The Corporate Council on Africa (CCA) will convene the 9th Biennial U.S.-Africa Business Summit at the McCormick Place Convention Center in Chicago, IL, Oct. 8-11, 2013. The Summit is the premier event for finding and building partnerships with more than 1,200 government and business leaders from the U.S. and Africa, as well as from Europe, Canada, the Middle East and Japan. Confirmed attendees include more than 15 African dignitaries and many Fortune 500 executives.
“Since 1997, CCA’s U.S.-Africa Business Summit has been regarded as an essential conference for anyone looking to do business in Africa,” says Stephen Hayes, CCA President and CEO. “This year we have a dynamic line-up of speakers and guests, including Ministers of energy, trade and industry, agriculture, ICT, planning, mining and health from at least nine different African countries. In the end, we expect representatives from more than seventy countries to attend the Summit.”
A packed three-day event, the Summit will include over 32 workshops and plenaries, a trade expo and numerous networking events. These events will highlight Africa’s most promising sectors, including agribusiness, infrastructure, energy, health, ICT, finance, capacity building and security.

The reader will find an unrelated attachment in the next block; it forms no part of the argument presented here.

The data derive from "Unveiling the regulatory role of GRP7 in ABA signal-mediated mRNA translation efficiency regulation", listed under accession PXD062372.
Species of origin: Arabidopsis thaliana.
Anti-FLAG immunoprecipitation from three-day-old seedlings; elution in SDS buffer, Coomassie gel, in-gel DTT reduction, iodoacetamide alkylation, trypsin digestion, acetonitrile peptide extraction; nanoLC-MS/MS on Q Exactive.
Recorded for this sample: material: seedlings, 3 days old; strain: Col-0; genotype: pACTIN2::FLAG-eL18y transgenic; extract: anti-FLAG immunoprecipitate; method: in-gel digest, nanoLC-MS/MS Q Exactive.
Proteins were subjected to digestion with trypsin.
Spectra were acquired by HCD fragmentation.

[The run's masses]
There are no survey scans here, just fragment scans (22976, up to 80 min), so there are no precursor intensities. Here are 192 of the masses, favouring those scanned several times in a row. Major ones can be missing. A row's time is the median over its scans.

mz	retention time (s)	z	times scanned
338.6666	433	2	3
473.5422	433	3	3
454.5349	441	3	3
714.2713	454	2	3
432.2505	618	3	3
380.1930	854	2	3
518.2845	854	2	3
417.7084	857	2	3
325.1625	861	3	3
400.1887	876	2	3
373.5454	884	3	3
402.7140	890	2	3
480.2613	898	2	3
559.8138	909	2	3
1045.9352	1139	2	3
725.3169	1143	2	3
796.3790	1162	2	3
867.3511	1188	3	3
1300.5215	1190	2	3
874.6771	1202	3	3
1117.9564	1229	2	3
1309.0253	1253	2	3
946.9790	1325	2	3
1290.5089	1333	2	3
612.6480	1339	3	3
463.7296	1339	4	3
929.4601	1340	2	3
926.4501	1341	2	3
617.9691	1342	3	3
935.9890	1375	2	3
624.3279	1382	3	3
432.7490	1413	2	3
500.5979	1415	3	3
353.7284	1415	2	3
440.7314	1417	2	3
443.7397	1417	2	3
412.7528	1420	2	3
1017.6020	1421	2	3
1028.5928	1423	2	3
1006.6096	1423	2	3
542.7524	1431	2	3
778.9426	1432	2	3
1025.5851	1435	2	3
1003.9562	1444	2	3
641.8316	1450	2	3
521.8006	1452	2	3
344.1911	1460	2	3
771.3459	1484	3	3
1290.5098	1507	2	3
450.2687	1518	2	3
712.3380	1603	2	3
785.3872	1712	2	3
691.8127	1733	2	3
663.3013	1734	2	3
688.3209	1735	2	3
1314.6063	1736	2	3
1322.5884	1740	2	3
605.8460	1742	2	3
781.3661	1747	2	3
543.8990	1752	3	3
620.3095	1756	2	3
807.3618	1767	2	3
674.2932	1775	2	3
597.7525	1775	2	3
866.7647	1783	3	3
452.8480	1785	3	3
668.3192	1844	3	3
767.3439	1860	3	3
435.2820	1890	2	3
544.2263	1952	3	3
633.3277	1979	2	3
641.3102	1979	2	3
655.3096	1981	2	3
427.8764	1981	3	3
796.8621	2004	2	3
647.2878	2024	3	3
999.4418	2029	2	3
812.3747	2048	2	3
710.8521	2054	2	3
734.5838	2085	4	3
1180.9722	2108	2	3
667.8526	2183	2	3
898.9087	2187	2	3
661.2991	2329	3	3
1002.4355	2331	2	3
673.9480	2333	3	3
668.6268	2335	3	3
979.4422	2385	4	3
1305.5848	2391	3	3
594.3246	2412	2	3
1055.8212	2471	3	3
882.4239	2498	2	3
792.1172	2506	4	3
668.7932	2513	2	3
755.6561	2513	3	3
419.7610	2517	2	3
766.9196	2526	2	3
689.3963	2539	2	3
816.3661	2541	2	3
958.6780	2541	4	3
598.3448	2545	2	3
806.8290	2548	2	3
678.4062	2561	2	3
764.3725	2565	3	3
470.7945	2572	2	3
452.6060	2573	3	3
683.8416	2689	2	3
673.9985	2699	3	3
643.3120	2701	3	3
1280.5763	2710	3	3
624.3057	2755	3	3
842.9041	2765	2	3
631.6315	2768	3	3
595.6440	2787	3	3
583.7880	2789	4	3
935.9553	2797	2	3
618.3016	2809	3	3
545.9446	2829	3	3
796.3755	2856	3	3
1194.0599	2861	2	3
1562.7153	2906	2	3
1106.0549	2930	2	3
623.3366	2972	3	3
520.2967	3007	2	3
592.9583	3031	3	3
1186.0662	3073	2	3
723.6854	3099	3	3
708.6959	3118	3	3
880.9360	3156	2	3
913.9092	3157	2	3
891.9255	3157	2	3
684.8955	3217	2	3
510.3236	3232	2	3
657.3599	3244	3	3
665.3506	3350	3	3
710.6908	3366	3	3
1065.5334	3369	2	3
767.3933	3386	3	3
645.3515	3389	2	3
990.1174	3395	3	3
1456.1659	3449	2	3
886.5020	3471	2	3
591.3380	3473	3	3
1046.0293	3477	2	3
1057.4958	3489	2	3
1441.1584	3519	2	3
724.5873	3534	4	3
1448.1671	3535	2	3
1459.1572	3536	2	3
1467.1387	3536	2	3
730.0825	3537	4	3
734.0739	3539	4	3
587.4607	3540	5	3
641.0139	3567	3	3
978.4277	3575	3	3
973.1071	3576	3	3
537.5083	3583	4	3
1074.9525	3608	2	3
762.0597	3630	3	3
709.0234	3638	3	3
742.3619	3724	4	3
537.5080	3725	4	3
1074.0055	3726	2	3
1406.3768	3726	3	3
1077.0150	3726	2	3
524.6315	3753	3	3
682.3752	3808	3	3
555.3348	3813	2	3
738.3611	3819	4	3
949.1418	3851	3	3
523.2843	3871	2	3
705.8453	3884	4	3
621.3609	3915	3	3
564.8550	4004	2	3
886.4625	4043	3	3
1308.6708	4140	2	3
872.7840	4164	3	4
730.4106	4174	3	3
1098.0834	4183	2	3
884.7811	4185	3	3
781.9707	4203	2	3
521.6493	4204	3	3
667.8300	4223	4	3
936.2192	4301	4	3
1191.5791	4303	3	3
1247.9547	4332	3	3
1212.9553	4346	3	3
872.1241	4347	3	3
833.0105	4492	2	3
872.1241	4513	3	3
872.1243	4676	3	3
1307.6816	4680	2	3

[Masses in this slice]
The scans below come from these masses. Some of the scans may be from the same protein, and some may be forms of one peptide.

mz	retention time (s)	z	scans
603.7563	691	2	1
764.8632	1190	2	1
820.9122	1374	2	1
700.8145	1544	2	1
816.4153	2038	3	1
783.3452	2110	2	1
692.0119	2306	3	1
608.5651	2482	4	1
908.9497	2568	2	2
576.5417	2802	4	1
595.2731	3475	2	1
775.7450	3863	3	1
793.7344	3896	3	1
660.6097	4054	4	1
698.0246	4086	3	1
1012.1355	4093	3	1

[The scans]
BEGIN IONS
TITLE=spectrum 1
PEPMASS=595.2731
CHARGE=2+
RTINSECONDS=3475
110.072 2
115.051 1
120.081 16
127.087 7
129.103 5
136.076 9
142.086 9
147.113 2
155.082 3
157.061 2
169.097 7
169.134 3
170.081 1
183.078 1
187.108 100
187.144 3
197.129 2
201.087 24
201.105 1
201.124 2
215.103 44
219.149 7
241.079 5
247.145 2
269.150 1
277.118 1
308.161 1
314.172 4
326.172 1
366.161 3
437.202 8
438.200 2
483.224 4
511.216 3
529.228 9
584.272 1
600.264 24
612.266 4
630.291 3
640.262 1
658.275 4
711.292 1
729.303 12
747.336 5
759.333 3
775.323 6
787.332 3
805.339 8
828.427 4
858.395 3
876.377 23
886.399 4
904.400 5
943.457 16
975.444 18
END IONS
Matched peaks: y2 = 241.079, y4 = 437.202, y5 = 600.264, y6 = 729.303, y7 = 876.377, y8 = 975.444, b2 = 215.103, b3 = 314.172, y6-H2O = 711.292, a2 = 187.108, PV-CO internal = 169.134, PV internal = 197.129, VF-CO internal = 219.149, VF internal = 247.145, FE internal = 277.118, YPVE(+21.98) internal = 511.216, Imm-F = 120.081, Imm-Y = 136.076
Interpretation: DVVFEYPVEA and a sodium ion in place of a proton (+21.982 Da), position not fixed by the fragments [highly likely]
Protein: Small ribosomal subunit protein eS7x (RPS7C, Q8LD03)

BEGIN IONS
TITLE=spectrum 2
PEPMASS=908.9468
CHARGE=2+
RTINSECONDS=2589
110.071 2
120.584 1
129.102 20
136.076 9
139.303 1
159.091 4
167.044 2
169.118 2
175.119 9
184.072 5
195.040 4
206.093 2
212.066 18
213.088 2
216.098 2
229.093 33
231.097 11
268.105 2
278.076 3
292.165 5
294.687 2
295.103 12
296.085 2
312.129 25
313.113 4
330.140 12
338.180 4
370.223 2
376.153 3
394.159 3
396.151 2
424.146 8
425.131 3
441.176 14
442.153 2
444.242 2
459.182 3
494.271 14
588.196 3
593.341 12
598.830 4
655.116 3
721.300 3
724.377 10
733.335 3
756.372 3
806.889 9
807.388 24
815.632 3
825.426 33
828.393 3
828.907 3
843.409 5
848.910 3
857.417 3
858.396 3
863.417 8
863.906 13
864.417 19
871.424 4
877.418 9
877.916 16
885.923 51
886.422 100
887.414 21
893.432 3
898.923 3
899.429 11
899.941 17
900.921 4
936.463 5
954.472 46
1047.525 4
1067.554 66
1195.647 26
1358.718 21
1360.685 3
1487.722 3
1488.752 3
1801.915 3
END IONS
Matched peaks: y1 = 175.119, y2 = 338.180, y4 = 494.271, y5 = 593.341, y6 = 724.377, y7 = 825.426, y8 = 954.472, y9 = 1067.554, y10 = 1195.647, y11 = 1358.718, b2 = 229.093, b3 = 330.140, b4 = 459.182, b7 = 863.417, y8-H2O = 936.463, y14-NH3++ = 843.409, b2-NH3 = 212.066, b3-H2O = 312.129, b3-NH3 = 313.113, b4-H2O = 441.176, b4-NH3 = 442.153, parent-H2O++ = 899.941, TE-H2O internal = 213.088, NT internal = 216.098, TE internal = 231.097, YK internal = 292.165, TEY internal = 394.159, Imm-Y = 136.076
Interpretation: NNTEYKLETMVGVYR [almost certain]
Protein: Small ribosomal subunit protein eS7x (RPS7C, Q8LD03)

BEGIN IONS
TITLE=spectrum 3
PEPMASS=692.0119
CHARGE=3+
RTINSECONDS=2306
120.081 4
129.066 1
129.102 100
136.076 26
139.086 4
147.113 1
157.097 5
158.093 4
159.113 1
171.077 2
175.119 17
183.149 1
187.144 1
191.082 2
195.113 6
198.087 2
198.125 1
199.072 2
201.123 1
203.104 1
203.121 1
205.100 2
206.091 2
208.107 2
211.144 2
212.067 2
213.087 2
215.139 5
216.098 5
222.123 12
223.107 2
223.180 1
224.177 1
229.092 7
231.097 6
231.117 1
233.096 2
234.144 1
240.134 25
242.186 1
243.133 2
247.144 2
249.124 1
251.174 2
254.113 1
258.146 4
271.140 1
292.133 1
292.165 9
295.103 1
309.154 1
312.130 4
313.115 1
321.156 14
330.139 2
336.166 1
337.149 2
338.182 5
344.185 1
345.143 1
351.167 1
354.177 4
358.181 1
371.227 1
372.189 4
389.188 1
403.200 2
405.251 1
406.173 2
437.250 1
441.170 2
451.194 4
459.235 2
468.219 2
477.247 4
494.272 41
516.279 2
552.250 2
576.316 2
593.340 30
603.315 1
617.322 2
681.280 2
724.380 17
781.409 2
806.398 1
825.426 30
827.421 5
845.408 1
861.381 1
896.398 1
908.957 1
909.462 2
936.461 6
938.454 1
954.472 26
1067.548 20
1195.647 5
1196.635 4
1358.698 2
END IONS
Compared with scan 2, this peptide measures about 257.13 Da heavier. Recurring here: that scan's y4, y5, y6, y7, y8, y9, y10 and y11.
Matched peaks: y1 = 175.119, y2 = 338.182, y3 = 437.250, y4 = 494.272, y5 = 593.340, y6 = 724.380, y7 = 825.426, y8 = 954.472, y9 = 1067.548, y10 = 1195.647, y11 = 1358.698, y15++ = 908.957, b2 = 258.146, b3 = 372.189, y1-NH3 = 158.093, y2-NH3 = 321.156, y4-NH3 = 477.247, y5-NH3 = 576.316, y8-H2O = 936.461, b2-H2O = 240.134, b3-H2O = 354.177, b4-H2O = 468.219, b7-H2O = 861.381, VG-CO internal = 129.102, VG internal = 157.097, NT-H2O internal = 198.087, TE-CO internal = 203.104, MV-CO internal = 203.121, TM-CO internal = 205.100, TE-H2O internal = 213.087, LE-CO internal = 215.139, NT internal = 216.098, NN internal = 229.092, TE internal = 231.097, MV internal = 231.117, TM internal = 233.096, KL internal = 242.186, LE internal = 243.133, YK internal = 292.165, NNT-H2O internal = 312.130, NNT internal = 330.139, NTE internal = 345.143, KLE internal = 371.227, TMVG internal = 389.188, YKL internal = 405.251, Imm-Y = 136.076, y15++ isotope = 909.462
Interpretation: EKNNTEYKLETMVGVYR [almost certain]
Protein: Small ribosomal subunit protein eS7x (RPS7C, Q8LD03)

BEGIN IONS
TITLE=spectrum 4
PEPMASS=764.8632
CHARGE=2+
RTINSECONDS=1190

Confirmed speakers, among many, include Jay Ireland, CEO of GE Africa; Amos Hochstein, Deputy Assistant Secretary for Energy Diplomacy for the U.S. Department of State; Tewolde Gebre Mariam, CEO of Ethiopian Airlines; Kai Wulff, Access Field Development Director (Kenya) for Google; Stanislav Vecera, Vice President of South Africa and Expansion Markets, East and West Africa, for Procter & Gamble; and Ali Moshiri, President, Africa and Latin America for Chevron Corporation.
“The campaign to host the event in Chicago was championed by Illinois Senator Durbin,” says Hayes. “The location enables CCA to connect with hundreds of Midwestern companies that are ready for new markets, and are especially strong in the fields that favor American investment.”
Summit attendees will meet potential business partners and learn more about the Obama Administration’s new Africa-centric initiatives, as well as details on the continent’s important position in the global economy. Benin, Cote d'Ivoire, the Democratic Republic of the Congo, Ghana, Mozambique, and South Africa will also present country-sponsored Doing Business Forums, which will delve into the trade and investment opportunities offered by their respective countries.
“As perhaps the last emerging market on the planet, the continent is full of countries with the chance to develop the future, as no country has, through renewable energy, new ways of developing crops and through new infrastructure,” says Hayes. “For the United States, the 2013 U.S.-Africa Business Summit is the place to begin to synthesize those ideas into our own thinking and our own future.”
About The Corporate Council on Africa
Established in 1993, The Corporate Council on Africa is a nonpartisan 501(c)(3) membership organization of nearly 180 U.S. companies dedicated to strengthening the commercial relationship between the U.S. and Africa. CCA members represent nearly 85 percent of total U.S. private sector investments in Africa. CCA is dedicated to bringing together potential business partners and showcasing business opportunities on the continent.